When electron accelerates, there occurs a propagated ripple on it's electric field. But when it moves constantly, does the field "follow it", i.e. changes instantly? How does it deals with the fact that nothing can travel faster than speed of light?
Yes, in a sense, the field "instantly" moves together with it's source (if this source moves uniformly).
There is no aberration of forces. For example, an illuminated charged sphere and you are both approaching each other in uniform inertial motion along paths that do not collide. Light coming from the sphere will appear approaching you at relativistic aberration angle $\sin\alpha = v/c$. However, the electromagnetic force of attraction to the sphere does not experience aberration. It points directly toward the actual position.
So, theoretically you can always know the actual position of the charge and follow it.
It is very simple to understand it by swapping frames. Just think about a charge "at rest" , which disseminates the field and an observer (a test particle), who moves in this field. It makes clear, that the direction of the electrical force exerted by the sphere on the test particle points directly toward the actual position of the sphere.
That does not mean that the force propagates infinitely fast. The force on a test particle at any given instant is due to the electromagnetic field in the immediate vicinity of the particle at that instant.
Suppose that I take a huge piece of paper, many light-years in size, and inscribe on it a set of lines that all intersect at one point. I could make the angular spacing uniform, in which case this could be a picture of the field lines of a charge in its rest frame, but for the purposes of answering your question this doesn't actually matter. The angular spacing can be random.
If the paper is moving toward the right, then an observer far away, looking at the part of the paper near them, can look at the paper and see a line pointing at a certain angle, and then if they check back an hour later, they will see a line pointing at a different angle. There is nothing in this that violates relativity, and no information is being propagated from the center of the paper to the distant parts of it.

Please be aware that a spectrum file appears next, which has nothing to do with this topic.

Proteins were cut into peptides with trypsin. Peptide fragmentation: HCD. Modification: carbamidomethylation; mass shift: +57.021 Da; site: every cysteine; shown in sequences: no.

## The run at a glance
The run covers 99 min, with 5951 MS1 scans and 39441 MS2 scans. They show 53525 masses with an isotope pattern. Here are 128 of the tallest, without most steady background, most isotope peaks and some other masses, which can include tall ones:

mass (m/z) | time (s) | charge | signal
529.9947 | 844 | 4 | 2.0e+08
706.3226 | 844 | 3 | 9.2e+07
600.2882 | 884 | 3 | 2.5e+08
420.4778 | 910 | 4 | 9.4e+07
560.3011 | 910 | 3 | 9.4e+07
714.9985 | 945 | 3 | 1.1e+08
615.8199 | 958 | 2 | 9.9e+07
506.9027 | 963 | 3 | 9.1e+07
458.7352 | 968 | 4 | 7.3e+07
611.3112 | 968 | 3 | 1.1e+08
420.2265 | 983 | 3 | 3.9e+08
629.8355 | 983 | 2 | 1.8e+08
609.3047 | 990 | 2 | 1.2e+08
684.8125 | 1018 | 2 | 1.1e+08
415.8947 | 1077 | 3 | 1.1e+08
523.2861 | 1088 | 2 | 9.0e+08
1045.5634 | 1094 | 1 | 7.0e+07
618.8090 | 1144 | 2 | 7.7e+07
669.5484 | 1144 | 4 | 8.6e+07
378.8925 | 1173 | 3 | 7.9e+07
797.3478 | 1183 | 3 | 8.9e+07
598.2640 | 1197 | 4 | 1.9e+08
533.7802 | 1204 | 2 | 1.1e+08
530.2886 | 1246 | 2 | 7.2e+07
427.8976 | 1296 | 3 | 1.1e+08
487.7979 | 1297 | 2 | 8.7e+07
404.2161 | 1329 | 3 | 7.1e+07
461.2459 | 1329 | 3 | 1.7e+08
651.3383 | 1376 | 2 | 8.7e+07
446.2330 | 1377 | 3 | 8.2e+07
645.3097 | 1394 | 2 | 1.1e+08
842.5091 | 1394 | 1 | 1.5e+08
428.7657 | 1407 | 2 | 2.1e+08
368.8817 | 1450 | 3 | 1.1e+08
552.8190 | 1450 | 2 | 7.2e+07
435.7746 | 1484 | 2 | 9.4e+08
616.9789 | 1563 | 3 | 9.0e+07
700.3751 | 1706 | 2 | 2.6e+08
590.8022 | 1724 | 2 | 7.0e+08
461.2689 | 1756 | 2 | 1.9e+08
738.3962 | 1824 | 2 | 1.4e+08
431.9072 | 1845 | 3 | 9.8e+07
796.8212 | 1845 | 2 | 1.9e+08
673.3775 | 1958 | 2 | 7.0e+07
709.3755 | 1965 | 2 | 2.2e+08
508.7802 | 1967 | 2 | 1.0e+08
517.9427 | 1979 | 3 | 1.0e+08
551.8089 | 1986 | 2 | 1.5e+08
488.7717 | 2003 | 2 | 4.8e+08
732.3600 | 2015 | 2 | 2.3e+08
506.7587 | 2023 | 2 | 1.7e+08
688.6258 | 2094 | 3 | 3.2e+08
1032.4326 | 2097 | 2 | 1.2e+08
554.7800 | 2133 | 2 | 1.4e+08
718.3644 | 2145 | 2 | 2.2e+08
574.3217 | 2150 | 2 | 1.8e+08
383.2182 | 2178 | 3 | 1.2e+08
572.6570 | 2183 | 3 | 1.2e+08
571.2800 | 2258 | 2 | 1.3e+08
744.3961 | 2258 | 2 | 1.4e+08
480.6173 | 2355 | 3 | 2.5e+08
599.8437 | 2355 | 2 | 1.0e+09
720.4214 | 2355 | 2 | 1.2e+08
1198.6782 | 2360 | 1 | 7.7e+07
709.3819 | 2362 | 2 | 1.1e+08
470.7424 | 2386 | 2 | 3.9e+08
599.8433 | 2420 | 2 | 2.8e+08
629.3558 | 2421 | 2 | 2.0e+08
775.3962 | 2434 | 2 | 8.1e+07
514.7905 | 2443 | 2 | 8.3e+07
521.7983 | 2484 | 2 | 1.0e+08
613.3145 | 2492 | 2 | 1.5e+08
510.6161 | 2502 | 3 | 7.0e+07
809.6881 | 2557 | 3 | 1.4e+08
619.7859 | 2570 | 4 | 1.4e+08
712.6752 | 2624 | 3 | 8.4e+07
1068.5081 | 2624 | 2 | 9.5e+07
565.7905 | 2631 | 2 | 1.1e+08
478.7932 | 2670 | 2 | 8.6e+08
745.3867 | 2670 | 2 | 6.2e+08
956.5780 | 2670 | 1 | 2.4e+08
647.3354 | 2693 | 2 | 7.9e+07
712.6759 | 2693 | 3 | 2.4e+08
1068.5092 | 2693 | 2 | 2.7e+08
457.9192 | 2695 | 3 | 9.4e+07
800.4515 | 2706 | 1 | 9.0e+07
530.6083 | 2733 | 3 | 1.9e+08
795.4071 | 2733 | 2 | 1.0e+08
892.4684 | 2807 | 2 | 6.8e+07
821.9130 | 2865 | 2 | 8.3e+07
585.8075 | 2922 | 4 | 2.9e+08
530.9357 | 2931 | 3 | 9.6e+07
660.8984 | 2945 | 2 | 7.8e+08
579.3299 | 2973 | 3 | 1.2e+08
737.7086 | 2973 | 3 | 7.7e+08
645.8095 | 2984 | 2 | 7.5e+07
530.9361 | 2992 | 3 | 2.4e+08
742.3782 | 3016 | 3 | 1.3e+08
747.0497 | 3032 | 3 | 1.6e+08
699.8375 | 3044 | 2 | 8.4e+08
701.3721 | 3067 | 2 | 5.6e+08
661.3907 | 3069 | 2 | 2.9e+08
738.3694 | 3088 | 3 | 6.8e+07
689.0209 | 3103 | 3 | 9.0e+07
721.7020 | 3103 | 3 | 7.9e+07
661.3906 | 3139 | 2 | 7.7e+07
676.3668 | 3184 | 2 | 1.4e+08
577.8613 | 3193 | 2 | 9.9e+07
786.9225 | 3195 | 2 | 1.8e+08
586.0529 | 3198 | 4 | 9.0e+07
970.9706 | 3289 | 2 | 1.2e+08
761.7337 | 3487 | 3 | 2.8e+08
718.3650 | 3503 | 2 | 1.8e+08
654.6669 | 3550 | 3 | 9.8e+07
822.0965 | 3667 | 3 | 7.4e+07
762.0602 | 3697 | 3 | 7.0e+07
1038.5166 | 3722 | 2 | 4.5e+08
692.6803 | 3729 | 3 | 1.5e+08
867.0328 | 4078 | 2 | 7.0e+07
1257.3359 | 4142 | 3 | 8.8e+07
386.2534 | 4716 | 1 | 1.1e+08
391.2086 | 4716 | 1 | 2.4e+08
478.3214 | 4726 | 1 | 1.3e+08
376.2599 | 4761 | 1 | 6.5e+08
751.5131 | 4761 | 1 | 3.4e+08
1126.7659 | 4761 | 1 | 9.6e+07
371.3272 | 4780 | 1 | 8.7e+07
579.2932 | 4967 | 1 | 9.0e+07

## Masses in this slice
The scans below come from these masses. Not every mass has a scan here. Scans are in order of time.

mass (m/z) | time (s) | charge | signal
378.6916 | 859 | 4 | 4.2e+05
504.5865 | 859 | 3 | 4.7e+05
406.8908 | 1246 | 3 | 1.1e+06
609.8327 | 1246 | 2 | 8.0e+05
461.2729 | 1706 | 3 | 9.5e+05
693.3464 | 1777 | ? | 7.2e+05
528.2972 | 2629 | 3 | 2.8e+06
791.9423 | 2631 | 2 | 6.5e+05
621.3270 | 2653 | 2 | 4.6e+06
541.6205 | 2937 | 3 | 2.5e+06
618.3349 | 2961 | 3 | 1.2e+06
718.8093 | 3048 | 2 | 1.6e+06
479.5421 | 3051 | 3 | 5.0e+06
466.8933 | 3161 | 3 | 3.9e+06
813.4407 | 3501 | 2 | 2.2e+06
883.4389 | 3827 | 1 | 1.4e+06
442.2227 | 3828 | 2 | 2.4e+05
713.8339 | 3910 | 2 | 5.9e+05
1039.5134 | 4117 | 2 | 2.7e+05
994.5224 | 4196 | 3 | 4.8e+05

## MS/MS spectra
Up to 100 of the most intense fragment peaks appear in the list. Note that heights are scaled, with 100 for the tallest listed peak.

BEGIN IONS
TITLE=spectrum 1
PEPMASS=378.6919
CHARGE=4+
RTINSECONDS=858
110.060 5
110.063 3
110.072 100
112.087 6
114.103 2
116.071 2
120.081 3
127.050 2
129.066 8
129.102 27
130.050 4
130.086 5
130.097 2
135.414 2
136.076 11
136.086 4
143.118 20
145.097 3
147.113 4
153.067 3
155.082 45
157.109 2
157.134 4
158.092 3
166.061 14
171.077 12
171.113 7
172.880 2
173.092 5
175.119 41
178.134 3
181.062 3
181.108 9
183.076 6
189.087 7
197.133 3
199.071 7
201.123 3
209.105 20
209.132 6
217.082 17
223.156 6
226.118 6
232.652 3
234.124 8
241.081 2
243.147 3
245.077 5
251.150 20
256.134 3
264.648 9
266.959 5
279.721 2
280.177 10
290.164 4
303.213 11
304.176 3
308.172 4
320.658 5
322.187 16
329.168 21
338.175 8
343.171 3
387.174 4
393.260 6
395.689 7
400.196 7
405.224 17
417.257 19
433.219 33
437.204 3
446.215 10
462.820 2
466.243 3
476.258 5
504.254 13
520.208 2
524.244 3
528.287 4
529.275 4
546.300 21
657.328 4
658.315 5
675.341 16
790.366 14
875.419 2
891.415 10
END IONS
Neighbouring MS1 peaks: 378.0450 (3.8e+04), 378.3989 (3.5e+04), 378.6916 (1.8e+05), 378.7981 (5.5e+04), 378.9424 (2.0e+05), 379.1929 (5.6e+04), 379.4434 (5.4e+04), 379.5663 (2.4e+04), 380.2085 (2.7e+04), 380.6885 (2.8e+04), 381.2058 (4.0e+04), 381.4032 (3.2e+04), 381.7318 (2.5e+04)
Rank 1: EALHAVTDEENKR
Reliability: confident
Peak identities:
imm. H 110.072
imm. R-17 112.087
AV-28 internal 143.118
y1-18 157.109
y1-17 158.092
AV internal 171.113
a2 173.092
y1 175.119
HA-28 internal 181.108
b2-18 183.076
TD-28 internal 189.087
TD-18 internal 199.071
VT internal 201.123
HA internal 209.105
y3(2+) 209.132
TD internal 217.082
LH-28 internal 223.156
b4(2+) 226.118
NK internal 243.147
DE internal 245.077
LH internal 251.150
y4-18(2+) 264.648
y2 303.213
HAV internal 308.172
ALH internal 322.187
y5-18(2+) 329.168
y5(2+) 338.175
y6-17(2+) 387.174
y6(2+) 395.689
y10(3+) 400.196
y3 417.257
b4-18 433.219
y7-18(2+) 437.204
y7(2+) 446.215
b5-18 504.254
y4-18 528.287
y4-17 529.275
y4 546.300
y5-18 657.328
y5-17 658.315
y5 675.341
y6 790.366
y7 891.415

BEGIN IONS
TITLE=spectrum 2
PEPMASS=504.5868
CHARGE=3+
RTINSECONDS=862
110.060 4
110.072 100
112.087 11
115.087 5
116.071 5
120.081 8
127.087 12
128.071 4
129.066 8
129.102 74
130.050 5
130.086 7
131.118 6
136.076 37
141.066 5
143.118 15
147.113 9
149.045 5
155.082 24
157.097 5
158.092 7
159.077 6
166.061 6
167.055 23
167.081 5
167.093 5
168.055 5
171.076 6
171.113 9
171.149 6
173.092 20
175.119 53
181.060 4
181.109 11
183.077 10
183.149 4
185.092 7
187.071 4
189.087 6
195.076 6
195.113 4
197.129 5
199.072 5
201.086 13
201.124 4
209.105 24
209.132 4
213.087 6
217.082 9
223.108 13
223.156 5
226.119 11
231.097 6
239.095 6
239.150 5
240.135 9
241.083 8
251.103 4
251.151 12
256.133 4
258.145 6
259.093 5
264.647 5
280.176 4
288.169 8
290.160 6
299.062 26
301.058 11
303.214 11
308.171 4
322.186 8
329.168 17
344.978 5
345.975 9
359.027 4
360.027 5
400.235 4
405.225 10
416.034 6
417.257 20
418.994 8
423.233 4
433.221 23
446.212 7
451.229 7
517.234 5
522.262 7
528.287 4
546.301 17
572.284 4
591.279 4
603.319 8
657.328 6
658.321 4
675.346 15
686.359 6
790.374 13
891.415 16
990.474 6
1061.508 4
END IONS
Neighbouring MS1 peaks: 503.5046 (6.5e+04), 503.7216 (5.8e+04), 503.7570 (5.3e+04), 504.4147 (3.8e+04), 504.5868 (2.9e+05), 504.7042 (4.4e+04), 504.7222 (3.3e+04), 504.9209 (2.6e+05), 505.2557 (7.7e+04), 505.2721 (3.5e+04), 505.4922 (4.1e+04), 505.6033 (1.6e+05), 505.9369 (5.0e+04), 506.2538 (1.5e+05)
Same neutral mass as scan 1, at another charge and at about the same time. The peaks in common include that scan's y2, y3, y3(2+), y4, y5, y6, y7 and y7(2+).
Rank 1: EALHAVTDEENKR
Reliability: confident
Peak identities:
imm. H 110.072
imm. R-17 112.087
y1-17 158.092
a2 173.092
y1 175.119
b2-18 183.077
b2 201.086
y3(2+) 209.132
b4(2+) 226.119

What would violate relativity would be if we could grip the center of the paper, change its state of motion, and have the effect be instantly observed far away. That would be analogous to suddenly changing the motion of the charge. If you do that, then the change propagates outward at $c$.
No, the field doesn't change instantly.
While the charge accelerates, the field "ripples". When the acceleration is done, and the charge travels at constant velocity, the field is stable after that.
The ripple moves out at lightspeed, and behind the ripple the stable field moves out at lightspeed too.
The source event which caused the field at some location at some time is indeed in the past of that field event, not at the present location of the charged particle, so this does merit some thought. Here is a quote from section 7.3 of Relativity Made Relatively Easy: "... the field seems to 'know' where the moving source is now. ... It is as if the source gives its 'marching orders' to the field in the form 'line yourself up on my future position, assuming that I will continue at constant velocity'." This is what happens, and it is brought about by ordinary light-speed-limited communication from the source event to any particular field event. One could argue from other considerations that it must come out like this, but it is very nice to see it all hanging together when one carries out the calculation of the solution based on Lineart-Wiechart potentials.